The message here is that as photographers, we can keep our focus on conservation and work to benefit other endangered species. Let us keep our conservation vision, put down our shotguns, and focus on making our photography benefit living creatures. By doing nature, travel and landscape photography, we are investing in wildlife by helping create an economic nest to protect future wildlife populations.
To help species with your photography, start close to home. Find an endangered location or animal species. Choose one you can easily photograph. If you find out it needs protecting, tell others. Visit your site or animal often and photograph everything that makes it special. Work to conserve the area together with a group and use the spending power of the group to help save wildlife and wildlife habitat.
When I was invited to talk about photography for a boaters gathering in St Augustine, Florida this month, I tried to answer a broad range of questions about the creative process to a group of sailors and cruisers from around the world.
The process of sharing to this audience was exhilarating and I told a few stories while sharing pictures. None of the pictures in my talk showed flamingos. We're coming to them. . .
Since childhood, I've been fortunate to have visual story tellers in my family who've told compelling tales about the places they've been. One such story teller was my grandfather Pappy, a creative commercial artist, painter and keen visual observer with a lively sense of humor and a gift for the textual and textural details within many large paintings that illustrated his WWI experiences and were gifts to celebrate the travels of his friends.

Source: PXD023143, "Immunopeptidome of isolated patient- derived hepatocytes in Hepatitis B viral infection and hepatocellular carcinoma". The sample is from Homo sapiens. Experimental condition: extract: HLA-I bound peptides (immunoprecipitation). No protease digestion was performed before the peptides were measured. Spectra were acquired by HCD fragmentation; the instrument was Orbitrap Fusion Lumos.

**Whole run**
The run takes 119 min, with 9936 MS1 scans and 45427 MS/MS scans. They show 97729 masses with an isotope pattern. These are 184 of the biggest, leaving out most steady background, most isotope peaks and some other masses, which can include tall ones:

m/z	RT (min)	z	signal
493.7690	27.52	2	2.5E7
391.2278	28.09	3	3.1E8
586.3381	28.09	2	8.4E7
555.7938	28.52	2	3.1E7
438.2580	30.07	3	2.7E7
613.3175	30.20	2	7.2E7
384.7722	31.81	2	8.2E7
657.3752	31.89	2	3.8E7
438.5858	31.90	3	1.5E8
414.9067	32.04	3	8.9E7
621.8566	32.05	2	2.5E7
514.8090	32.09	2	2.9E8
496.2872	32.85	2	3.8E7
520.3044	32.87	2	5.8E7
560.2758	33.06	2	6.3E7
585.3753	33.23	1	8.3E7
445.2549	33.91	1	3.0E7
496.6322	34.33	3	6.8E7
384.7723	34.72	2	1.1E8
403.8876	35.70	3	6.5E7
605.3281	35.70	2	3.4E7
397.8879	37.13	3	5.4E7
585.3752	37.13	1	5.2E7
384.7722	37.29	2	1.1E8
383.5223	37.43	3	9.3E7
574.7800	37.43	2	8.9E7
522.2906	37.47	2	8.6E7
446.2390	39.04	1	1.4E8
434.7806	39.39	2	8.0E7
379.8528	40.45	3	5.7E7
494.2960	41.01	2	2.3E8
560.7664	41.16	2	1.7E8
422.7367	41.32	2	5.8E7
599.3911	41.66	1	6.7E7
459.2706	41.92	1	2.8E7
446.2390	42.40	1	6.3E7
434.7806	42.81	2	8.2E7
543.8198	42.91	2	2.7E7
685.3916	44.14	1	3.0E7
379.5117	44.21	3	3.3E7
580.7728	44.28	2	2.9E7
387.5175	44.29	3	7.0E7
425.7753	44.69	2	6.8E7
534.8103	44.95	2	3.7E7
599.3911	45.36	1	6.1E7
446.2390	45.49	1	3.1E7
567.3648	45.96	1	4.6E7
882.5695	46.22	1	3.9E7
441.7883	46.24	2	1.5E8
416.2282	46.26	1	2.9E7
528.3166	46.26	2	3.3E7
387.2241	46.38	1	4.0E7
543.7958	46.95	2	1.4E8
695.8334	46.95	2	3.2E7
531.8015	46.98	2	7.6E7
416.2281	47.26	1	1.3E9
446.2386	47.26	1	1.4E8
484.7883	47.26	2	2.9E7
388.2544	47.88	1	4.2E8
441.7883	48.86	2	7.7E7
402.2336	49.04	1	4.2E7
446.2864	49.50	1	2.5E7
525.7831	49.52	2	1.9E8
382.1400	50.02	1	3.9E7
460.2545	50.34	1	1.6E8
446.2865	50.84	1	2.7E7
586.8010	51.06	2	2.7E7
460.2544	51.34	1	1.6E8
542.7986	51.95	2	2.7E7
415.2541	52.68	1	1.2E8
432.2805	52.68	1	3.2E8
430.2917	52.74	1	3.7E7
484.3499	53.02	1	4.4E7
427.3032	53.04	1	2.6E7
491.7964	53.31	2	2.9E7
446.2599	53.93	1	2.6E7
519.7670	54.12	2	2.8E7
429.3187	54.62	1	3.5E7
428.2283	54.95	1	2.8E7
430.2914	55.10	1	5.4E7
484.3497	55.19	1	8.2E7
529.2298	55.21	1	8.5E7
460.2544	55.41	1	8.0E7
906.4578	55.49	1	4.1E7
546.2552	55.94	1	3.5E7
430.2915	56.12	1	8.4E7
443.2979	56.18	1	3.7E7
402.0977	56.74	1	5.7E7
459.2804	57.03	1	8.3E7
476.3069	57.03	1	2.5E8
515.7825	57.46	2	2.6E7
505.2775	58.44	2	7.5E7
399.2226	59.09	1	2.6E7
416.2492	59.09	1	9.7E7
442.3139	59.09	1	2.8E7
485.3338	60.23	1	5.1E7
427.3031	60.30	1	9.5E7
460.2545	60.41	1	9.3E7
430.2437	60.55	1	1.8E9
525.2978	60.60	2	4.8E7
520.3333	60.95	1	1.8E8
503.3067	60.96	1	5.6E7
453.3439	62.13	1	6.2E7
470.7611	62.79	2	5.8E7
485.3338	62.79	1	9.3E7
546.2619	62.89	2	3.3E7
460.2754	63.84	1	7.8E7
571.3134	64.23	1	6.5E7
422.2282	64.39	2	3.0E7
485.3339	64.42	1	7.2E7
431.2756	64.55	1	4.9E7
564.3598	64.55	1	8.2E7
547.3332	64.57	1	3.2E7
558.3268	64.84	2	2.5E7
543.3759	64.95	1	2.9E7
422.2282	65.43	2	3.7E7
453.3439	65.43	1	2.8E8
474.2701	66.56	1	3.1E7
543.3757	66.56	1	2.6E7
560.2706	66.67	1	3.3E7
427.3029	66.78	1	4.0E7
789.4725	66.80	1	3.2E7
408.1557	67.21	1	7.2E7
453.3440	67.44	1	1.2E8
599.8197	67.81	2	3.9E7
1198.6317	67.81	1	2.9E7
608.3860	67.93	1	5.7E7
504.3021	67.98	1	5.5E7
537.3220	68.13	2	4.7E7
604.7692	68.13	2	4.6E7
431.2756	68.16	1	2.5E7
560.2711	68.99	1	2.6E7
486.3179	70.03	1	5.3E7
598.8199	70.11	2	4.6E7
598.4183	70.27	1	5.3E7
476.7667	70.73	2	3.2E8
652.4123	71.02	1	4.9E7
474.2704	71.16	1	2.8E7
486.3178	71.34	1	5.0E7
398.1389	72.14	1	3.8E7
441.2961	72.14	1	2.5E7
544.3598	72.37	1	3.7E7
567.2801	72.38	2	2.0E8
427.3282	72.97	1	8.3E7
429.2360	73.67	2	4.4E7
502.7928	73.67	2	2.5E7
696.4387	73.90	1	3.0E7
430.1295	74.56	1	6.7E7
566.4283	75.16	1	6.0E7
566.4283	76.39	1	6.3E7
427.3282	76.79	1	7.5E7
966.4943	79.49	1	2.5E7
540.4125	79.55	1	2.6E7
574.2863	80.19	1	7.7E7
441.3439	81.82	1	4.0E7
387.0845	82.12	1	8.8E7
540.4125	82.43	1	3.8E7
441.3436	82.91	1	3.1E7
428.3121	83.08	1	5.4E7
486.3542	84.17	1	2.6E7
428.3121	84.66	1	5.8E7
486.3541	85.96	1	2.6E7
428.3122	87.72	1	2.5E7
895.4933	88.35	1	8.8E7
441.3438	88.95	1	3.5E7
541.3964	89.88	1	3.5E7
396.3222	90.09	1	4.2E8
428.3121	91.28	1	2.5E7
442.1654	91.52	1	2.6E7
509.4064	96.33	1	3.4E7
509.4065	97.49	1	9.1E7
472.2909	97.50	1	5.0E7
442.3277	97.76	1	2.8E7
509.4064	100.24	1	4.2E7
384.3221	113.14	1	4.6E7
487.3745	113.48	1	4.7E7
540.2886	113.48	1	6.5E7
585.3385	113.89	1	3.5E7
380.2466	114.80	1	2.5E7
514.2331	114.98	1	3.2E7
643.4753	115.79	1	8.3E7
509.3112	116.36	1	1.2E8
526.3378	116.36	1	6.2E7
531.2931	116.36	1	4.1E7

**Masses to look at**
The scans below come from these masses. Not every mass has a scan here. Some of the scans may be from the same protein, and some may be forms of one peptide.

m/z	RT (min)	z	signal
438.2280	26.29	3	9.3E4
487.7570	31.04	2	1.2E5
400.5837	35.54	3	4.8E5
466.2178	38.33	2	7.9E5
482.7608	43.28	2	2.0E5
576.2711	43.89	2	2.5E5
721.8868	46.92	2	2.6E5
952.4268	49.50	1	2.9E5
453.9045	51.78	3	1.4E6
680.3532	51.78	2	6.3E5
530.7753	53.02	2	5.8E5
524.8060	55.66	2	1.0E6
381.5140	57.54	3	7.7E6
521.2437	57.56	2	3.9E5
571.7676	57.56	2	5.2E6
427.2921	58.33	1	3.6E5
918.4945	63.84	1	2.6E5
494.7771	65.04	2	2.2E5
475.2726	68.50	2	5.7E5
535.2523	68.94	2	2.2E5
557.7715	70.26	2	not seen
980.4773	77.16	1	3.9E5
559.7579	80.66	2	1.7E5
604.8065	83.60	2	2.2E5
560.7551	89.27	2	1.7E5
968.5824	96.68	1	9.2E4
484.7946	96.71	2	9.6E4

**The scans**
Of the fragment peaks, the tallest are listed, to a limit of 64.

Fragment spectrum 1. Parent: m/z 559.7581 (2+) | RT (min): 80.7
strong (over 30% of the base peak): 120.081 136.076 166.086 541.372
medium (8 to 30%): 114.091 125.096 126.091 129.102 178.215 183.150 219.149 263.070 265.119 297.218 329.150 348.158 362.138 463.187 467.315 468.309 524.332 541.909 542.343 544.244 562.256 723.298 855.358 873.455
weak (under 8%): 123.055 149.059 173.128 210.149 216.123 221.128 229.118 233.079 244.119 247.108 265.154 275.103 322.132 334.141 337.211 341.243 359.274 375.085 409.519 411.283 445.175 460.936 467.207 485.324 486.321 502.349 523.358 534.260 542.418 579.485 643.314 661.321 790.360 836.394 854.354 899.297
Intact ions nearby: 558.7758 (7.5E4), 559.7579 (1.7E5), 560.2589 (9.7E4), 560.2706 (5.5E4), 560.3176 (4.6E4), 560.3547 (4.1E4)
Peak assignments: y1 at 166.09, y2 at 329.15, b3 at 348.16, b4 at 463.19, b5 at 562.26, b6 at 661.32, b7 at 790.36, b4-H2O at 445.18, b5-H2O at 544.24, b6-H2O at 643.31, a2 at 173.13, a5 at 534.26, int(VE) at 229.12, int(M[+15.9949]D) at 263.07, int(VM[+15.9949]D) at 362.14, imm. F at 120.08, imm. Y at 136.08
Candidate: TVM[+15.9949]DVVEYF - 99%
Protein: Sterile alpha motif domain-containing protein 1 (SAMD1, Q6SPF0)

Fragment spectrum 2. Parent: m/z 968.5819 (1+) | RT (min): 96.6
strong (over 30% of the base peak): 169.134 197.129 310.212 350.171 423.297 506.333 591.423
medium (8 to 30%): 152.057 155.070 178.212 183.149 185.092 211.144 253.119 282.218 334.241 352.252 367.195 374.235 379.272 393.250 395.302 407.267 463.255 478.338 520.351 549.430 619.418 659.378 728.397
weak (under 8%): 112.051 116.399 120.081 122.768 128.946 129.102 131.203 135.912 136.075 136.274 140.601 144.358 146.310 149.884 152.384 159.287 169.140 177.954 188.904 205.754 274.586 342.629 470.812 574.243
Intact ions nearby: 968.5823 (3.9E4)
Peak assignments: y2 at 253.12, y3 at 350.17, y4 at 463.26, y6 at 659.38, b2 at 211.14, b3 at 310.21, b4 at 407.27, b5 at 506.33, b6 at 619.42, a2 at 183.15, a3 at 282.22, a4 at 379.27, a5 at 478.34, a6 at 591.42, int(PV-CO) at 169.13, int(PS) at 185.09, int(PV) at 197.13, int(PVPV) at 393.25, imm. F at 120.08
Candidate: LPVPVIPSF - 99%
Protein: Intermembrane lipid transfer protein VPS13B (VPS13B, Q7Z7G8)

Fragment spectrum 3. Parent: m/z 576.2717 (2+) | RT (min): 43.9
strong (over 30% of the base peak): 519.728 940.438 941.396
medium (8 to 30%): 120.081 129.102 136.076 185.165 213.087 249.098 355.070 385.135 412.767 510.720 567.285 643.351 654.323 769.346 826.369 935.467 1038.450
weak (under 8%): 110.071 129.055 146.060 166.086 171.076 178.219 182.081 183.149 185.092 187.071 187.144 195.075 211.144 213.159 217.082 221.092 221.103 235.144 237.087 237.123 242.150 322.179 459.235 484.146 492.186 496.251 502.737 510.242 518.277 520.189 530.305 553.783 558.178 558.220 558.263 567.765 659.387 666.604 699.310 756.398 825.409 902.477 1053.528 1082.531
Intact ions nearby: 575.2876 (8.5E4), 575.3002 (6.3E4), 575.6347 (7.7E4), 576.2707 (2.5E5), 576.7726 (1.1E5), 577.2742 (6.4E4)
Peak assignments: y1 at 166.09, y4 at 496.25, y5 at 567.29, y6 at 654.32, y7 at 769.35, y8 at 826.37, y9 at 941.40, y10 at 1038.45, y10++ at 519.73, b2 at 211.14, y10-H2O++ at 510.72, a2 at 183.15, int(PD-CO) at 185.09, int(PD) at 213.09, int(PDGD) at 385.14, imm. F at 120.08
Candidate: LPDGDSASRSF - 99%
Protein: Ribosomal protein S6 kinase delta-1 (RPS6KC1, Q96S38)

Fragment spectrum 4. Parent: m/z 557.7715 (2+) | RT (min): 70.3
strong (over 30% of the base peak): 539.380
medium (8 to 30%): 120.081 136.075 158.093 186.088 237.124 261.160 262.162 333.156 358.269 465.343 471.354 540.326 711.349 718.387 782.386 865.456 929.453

When Pappy took me into downtown Chicago on the Loop, he told me stories of how Picasso and Calder made their sculptures. These stories melted into my subconscious, and as a boy, I absorbed vague but powerful impressions of a large, red, abstract, steel sculpture that dominates a plaza in downtown Chicago.
After a visit yesterday in Saint Augustine with my father, a memory of my grandfather surfaced and I searched online for "Calder sculptures in downtown Chicago." A photograph of "Flamingo" came up online (above). Installed in 1974 in the rectangular plaza in the Loop, Flamingo is 53 feet high and made of constructed steel. I've not been back to Chicago since the 80's, and my grandfather has away, but over the decades the form and "Calder Red" of Flamingo stayed with me, even as I forgot it's title and avian reference.
What came to mind immediately, seeing the picture of Calder's Flamingo was a flamingo photograph I'd taken in Florida in 2006. My heart beat faster. A voice inside my head said "Whoa" as I saw the similarity between the two flamingos. This voice convinced me of the lasting symbolic power of art in the way it can bring back memories, over decades of the flock that worked hard to feather our nest, taught us to fly, and sent us out into the world to see.
ONE: EXERCISE IN COLOR MOODS
Here's an exercise in color moods to motivate us to pack up the camera and go outside to photograph in colder weather
EXERCISE: Choose a single color you don't usually photograph. For instance, winter hues of brown, light pink, deep blue, soft grey, cranberry or dark green can be fun to try to see and frame.
Take a least a half hour to photograph the hue you've chosen. If you are up north, colors may be muted and more subtle. In the Caribbean or near the equator, you may have options for higher contrasts colors. If you see more than one color, try to use contrasting colors to balance the single color your chose first. Above, for this exercise in Nova Scotia, I chose soft orange gold hues in the sun to balance the dark green of the forest's edge.